CPJ urges government to honor pledge to probe attacks

January 30, 2007

His Excellency President Ali Abdullah Saleh
c/o His Excellency Ambassador Abdelwahab al-Hajjri
Embassy of the Republic of Yemen
2319 Wyoming Avenue, NW
Washington DC 20008

Via facsimile: (202) 337-2017

Your Excellency:

The Committee to Protect Journalists is troubled that one year after your government pledged to investigate a series of brutal assaults on journalists, the crimes have gone unpunished.

In a January 26, 2006, meeting with Prime Minister Abdelqader Bajammal in Sana’a, a CPJ delegation voiced concerns about mounting restrictions on the press, including a chilling spate of violent assaults on journalists that occurred in 2005. Government agents were suspected of carrying out several of the attacks.

During last year’s meeting, attended by CPJ board members Dave Marash of Al-Jazeera English and Clarence Page of the Chicago Tribune, and senior program coordinator Joel Campagna, Prime Minister Bajammal stated that attacks on Yemeni citizens were unacceptable and promised to thoroughly investigate the assaults on journalists and make the results public.

A year later, however, those responsible for the assaults have evaded justice. Government investigations have proved either incomplete, or it appears that serious inquiries were never launched at all. In only two of the five cases that CPJ brought to the government’s attention did authorities identify suspects and initiate legal action. One of those cases was dismissed, and the other is pending with the suspects free. In three of the five cases, authorities have yet to identify those involved, and it appears that no serious effort was made to do so.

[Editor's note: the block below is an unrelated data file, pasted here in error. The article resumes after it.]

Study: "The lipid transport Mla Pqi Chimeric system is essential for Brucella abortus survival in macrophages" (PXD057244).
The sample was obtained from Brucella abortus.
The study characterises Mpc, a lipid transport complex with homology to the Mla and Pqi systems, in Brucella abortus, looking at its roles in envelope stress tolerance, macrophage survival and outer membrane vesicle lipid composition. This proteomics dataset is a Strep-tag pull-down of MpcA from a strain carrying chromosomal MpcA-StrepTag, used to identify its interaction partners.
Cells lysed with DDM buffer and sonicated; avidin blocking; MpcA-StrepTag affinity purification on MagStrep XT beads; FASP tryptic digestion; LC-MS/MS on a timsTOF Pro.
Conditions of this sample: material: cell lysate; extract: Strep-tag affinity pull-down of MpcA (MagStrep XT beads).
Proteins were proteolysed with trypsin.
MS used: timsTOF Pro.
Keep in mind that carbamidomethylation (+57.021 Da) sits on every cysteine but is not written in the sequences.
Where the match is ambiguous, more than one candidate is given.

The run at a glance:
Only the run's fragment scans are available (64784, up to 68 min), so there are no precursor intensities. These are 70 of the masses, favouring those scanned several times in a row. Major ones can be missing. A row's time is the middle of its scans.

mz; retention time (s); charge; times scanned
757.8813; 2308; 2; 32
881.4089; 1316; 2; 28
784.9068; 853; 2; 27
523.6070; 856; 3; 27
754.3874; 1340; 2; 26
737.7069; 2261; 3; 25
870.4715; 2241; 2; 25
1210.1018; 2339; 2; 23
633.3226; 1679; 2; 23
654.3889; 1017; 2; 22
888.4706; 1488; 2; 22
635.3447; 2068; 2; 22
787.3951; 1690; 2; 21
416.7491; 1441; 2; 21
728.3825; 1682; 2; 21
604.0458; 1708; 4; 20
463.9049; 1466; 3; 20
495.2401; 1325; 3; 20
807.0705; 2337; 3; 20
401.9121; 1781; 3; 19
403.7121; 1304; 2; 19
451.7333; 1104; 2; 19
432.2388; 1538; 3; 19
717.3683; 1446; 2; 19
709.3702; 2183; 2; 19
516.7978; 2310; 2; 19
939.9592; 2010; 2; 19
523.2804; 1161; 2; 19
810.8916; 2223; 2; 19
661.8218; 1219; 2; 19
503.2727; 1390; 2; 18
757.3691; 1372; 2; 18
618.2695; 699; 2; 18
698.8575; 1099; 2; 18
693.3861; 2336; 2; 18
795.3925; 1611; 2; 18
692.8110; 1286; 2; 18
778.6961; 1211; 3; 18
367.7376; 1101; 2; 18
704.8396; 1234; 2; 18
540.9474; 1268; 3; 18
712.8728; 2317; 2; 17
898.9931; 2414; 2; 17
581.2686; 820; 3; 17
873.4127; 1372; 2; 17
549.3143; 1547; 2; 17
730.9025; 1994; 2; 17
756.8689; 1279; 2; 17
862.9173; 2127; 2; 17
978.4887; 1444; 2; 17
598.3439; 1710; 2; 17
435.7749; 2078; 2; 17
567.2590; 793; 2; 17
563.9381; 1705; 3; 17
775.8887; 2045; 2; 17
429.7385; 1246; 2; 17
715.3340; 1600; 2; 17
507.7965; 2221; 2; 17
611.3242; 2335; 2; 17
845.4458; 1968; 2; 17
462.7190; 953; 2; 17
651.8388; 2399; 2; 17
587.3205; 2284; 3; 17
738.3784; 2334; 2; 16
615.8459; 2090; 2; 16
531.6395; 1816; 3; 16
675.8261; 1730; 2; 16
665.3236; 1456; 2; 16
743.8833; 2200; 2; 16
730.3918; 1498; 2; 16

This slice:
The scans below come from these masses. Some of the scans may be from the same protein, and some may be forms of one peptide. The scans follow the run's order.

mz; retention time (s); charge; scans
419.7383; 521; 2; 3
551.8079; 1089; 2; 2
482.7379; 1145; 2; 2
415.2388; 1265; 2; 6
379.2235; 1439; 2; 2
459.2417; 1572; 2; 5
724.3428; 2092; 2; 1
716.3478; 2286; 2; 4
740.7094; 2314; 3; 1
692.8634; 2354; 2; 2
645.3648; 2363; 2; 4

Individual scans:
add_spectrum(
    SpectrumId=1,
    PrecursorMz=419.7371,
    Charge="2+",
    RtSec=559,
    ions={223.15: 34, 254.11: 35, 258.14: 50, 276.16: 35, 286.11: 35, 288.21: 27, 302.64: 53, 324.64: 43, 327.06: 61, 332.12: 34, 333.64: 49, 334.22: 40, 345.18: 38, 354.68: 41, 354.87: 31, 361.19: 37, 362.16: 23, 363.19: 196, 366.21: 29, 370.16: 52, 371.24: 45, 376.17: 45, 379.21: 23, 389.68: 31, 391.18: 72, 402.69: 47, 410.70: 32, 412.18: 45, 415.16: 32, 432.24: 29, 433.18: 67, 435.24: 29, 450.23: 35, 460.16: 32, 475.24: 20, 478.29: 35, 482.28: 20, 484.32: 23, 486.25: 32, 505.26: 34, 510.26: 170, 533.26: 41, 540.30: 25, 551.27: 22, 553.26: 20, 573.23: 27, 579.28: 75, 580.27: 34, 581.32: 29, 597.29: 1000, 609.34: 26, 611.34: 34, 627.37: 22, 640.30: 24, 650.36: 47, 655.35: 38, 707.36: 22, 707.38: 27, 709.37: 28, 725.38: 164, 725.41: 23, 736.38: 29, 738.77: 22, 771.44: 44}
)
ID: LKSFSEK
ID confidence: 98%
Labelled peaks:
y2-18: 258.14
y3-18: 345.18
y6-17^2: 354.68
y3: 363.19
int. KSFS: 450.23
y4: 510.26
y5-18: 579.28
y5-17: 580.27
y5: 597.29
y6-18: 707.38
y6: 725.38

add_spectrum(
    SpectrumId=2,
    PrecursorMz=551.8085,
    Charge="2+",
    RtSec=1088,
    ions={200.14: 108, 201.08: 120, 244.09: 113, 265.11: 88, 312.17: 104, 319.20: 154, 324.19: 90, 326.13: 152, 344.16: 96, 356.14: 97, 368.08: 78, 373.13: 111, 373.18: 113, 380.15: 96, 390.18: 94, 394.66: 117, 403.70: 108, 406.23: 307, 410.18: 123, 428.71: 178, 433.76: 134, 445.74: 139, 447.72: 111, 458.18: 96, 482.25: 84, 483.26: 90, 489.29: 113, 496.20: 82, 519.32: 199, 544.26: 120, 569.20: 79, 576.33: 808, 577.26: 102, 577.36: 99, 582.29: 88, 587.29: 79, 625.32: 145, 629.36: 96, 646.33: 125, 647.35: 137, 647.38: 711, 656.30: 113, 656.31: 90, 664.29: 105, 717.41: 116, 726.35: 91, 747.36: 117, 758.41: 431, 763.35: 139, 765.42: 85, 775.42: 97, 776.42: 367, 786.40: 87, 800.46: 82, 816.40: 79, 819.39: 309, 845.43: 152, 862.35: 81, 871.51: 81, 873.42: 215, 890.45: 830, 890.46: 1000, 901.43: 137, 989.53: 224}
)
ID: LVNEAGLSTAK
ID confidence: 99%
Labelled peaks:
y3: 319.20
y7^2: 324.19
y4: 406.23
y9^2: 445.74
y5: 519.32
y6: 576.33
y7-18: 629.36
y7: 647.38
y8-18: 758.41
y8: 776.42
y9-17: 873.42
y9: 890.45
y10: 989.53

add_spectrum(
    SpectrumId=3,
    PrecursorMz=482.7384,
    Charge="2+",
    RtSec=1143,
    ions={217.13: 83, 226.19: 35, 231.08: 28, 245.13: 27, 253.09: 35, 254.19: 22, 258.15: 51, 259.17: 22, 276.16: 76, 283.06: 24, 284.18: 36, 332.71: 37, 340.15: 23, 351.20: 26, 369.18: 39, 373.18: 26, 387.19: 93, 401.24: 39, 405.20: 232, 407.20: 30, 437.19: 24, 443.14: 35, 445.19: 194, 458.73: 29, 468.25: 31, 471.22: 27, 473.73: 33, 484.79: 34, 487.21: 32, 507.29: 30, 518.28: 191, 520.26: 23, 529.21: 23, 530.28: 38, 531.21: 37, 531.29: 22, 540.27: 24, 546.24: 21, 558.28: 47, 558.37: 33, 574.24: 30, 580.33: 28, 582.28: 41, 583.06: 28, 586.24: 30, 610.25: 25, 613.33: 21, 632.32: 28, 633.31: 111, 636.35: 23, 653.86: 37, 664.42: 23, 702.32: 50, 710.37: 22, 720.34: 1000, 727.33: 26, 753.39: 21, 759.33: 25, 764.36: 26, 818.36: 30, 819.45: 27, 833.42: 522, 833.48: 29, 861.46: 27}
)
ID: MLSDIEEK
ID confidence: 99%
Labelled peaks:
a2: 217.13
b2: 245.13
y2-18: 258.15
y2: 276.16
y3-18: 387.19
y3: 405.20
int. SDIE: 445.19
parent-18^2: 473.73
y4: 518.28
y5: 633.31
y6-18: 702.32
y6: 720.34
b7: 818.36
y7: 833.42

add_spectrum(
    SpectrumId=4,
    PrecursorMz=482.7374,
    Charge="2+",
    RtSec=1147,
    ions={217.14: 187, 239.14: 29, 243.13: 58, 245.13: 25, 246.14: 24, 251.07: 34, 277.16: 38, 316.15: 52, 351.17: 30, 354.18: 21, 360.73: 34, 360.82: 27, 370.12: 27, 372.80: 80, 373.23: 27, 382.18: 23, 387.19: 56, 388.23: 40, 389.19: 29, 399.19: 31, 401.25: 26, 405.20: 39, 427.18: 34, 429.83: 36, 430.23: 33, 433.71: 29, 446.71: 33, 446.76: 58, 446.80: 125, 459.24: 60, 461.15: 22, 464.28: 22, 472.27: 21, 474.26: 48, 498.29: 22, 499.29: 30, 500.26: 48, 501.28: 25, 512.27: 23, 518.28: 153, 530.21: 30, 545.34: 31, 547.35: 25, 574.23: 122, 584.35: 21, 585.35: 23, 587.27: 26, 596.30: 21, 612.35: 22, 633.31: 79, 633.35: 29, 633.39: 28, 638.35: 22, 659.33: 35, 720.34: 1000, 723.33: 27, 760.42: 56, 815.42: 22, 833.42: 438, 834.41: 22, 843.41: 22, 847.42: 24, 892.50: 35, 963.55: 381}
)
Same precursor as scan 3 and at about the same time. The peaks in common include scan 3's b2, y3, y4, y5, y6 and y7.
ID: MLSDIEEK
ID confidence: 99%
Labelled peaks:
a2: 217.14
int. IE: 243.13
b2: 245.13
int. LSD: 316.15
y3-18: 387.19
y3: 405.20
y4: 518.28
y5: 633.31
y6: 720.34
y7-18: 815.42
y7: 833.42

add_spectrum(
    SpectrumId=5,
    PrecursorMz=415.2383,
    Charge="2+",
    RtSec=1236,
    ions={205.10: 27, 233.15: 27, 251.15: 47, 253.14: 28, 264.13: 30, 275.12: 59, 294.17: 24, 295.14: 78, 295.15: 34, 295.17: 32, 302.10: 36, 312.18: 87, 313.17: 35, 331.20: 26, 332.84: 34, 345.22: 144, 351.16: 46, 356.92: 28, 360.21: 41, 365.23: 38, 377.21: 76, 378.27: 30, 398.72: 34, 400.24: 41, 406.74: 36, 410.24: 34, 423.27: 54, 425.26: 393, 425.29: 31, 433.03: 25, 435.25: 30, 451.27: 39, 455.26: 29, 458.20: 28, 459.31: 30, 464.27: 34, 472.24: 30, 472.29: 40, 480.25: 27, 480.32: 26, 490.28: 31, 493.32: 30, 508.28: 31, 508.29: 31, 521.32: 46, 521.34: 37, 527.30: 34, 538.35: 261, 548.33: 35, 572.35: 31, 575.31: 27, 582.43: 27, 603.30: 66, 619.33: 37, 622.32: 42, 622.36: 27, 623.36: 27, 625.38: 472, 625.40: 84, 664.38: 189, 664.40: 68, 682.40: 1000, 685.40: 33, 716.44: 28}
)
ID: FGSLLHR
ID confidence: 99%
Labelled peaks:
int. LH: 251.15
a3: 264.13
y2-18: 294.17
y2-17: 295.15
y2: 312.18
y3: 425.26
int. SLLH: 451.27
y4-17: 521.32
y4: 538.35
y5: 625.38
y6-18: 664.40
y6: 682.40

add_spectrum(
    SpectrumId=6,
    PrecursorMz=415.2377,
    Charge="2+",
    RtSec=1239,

The cases CPJ raised with Prime Minister Bajammal last year include:

• Jamal Amer, Al-Wasat
On August 23, 2005 armed men seized Jamal Amer, editor of the independent weekly Al-Wasat, and bundled him into a waiting car. The men beat him and threatened to kill him while warning him against criticizing high-level government officials. He was released about six hours later. Amer, who was recipient of CPJ’s International Press Freedom Award last year, said he believes a car used in the abduction belonged to the Yemeni Republican Guard, based on the numeric configuration of its license plate, 11121/2. Just before the attack, Al-Wasat, alleging nepotism, published the names of relatives of government officials who were recipients of government scholarships to study abroad. Yemen’s Interior Ministry acknowledged to Amer that it was a military plate, but initially asserted that it belonged to a vehicle stolen during the country’s 1994 civil war. When Amer later discovered that the plate wasn’t issued until 2004, the ministry offered a different account: The tags belonged to a deceased military officer whose family sold them with the officer’s car. According to Amer, officials have failed to disclose any information about the status of their investigation and said those responsible for the assault remain at large.
• Haga’ al-Jehafi, Al-Nahar